A book delivers a scathing indictment of the American criminal justice system.
It’s clear that a social issue has reached critical mass when folks all across the political spectrum publicly recognize it as a fundamental problem. Such is the case with mass incarceration in the United States. As Woltz (The Path, 2014, etc.) points out in this ambitious work, the Department of Justice estimated in 2010 that 25 percent of American adults carry the burden of a criminal record. The author presents similarly alarming statistics throughout the text, but he also explains how things got to this point by means of concise historical analysis. Topics range from parole and plea bargains to jury rights and conspiracy statutes. In each chapter, Woltz examines the issue at hand, offers “action items,” and presents a case (often maddening and Kafkaesque in nature) to exemplify his argument. (On several occasions, he mentions his own bizarre encounters with the criminal justice system, but he recounts them in depth elsewhere.) Even the most politically astute readers may be surprised to learn that the much-criticized Citizens United Supreme Court decision “is actually the culmination of 130 years of misinterpretation by that same Court, ostensibly beginning with an offhand comment that was made by a Supreme Court justice in 1886 before the case [Santa Clara County v. Southern Pacific Railroad Company] was even heard, but was left on the record.” Woltz paints such a bleak picture that some may wonder if the situation is essentially intractable due to the deep-seated financial and political interests at play. Others may question the viability of his recommendations, such as the abolishment of the FBI and the Department of Justice. Woltz seems aware of this potential hesitation, as he writes: “However, the nation has become so accustomed to these organizations being in power that it sounds foreign—almost insane—to talk about putting them back in the unconstitutional hole from which they sprang.” Thus, he concludes the book with what is perhaps a more achievable goal: “limit any donation to any politician to those living, breathing human beings who reside in their district of election.” This seemingly simple act, which would necessarily entail the overturning of Citizens United, would have far-reaching implications throughout the entire political landscape.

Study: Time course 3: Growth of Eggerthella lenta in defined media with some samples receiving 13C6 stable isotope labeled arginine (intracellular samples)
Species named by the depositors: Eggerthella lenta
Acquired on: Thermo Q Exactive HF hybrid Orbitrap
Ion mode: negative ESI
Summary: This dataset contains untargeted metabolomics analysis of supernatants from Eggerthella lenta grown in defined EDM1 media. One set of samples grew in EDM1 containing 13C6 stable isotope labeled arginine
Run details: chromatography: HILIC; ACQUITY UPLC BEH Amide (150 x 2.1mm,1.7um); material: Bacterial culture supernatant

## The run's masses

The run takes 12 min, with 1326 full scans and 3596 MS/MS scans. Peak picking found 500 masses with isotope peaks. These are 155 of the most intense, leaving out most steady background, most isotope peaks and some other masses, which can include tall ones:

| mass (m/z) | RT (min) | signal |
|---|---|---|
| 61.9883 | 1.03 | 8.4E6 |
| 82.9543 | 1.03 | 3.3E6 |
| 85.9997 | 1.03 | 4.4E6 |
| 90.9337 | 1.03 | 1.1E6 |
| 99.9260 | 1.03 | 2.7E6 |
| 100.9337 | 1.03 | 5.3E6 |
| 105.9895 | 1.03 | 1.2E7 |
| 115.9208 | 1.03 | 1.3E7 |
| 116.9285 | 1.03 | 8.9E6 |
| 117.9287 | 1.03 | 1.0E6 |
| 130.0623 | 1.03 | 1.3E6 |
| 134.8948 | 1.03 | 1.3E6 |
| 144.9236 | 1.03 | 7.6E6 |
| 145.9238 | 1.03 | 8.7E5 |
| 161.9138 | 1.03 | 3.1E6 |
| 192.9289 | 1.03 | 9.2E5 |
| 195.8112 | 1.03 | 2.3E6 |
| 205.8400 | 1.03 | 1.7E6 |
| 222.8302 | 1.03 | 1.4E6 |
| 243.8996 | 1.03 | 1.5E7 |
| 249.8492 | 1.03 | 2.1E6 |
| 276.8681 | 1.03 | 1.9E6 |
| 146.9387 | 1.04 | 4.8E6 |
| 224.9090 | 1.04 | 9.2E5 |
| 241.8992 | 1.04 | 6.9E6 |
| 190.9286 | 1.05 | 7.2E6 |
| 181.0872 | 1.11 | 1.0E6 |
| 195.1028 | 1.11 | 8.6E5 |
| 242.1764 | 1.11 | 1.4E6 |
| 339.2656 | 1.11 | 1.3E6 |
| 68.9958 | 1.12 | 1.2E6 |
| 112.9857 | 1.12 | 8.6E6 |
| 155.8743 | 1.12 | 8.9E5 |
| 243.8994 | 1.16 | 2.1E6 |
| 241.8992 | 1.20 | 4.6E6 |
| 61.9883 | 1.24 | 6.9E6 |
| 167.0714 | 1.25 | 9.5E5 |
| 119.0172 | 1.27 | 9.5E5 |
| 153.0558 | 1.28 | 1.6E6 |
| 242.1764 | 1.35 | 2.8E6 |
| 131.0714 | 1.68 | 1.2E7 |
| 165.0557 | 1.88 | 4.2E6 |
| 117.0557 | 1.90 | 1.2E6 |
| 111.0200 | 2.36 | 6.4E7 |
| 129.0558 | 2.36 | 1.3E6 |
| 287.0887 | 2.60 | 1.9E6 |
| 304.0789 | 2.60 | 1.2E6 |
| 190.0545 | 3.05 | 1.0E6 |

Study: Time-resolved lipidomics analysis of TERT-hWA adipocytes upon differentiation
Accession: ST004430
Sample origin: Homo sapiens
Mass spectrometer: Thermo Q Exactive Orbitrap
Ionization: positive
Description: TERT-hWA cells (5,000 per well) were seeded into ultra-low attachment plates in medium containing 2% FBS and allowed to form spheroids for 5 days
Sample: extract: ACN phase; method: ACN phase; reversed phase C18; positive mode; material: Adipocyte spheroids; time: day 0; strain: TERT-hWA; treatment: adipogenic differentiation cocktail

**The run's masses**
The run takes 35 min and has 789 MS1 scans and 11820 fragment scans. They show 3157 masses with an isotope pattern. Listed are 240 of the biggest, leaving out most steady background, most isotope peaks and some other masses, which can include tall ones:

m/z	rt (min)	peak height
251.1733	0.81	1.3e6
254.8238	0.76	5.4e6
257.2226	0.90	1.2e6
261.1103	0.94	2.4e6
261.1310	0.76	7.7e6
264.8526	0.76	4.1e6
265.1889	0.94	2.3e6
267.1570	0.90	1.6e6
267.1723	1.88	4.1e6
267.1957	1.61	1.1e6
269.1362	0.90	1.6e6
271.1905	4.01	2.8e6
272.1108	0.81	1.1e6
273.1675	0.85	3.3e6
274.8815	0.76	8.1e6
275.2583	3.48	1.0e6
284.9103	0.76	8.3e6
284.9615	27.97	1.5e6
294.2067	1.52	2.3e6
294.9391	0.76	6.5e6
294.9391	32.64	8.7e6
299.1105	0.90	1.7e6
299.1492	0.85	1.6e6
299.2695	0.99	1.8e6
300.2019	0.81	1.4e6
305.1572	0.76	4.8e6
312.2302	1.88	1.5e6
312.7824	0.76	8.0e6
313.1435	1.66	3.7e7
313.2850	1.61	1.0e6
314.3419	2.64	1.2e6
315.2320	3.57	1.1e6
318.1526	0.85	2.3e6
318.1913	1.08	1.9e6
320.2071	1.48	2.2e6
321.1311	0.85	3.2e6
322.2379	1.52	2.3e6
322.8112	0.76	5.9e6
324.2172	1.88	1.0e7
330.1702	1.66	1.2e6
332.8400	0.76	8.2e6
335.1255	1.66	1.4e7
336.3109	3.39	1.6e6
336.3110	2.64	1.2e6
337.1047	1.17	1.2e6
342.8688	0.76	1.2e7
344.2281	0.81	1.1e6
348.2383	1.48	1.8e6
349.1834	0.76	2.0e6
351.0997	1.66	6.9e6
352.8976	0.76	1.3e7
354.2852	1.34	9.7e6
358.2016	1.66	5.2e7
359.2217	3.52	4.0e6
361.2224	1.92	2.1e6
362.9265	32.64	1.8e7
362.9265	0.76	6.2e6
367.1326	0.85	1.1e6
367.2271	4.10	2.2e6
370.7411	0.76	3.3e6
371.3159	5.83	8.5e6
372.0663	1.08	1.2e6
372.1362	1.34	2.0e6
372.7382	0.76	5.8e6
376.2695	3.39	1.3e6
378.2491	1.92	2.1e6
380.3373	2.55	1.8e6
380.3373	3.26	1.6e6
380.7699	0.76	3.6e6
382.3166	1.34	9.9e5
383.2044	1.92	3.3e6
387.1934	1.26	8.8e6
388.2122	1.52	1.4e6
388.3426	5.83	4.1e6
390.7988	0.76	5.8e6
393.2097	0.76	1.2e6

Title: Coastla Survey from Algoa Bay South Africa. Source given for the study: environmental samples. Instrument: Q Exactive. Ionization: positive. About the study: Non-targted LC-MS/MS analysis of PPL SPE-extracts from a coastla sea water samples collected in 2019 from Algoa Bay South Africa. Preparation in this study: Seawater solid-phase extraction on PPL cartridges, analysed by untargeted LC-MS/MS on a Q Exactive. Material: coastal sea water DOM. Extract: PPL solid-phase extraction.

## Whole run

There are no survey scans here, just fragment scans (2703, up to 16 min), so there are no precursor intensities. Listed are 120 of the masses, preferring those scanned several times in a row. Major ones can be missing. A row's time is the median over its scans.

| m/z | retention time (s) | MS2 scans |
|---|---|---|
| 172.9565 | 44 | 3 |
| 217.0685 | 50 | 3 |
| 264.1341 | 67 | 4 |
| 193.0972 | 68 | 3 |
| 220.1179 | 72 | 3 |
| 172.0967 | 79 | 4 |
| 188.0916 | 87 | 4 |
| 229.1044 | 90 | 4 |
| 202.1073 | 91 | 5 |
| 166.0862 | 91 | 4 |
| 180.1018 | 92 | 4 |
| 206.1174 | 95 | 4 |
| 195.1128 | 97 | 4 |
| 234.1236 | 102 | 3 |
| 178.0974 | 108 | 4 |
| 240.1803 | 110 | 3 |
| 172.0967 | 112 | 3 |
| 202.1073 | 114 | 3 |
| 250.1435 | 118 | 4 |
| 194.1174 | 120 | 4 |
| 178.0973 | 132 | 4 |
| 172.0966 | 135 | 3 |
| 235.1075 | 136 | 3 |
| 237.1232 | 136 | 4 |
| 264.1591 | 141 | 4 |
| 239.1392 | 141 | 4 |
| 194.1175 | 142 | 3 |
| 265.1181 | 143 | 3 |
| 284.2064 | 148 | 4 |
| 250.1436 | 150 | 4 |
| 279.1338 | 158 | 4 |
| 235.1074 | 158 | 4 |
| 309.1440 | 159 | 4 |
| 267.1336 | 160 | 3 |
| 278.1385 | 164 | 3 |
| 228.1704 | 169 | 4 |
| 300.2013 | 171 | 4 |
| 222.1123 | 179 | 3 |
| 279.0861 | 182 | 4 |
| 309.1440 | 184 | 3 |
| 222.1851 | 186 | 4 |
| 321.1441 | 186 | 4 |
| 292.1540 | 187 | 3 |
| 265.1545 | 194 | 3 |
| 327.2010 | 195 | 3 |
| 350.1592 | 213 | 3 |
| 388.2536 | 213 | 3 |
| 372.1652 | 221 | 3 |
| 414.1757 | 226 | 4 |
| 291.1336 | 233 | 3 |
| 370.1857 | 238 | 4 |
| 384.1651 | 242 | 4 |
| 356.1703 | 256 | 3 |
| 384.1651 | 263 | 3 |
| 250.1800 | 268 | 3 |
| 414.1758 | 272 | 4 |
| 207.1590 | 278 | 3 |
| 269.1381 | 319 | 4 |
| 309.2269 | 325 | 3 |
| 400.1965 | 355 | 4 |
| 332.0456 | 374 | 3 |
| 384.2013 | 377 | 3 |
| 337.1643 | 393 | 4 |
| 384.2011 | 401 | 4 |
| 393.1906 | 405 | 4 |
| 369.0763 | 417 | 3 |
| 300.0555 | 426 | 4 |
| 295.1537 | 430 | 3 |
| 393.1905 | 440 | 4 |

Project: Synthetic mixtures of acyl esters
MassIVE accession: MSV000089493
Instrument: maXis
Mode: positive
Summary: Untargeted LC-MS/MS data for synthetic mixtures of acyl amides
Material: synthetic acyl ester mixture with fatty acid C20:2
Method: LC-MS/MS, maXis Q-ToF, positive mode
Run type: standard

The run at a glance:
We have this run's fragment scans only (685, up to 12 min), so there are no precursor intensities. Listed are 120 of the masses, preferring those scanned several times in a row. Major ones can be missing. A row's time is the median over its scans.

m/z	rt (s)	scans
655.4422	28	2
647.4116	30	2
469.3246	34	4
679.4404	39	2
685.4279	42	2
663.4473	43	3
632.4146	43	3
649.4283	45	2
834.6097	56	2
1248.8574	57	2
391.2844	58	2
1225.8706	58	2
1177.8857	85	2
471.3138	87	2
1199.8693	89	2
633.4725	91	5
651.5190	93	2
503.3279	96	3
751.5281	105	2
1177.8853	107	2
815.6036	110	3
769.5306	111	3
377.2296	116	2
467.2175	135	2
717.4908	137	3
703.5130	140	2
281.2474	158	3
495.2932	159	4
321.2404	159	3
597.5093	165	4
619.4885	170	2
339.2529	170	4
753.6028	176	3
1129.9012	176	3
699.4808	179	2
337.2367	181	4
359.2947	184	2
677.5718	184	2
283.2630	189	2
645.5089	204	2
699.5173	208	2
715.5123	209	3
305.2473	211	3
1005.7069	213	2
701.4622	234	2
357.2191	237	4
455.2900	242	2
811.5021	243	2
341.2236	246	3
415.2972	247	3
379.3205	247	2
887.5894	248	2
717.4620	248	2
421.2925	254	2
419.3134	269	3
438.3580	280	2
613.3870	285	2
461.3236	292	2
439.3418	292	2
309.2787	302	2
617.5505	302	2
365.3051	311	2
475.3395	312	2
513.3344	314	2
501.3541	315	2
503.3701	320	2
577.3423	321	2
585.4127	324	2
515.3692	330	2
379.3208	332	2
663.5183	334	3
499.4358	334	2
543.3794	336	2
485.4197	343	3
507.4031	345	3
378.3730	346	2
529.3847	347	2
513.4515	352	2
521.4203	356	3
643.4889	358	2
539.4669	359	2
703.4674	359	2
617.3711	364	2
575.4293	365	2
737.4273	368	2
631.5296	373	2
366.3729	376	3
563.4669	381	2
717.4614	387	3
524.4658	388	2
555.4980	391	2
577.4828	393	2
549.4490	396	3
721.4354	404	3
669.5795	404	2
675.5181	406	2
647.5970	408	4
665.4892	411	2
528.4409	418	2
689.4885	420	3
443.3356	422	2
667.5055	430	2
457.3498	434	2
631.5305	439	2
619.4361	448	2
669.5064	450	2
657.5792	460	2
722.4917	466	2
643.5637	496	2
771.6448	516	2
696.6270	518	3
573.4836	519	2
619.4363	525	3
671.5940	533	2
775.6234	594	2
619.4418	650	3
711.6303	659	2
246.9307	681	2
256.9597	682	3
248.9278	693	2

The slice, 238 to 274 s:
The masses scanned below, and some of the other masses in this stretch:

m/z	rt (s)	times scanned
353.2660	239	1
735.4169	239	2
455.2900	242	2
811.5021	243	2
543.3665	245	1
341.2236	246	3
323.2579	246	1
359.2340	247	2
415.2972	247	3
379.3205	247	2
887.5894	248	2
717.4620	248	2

This impressively cogent work about mass incarceration provides concrete actions to curb the excesses of a government apparatus spinning out of control.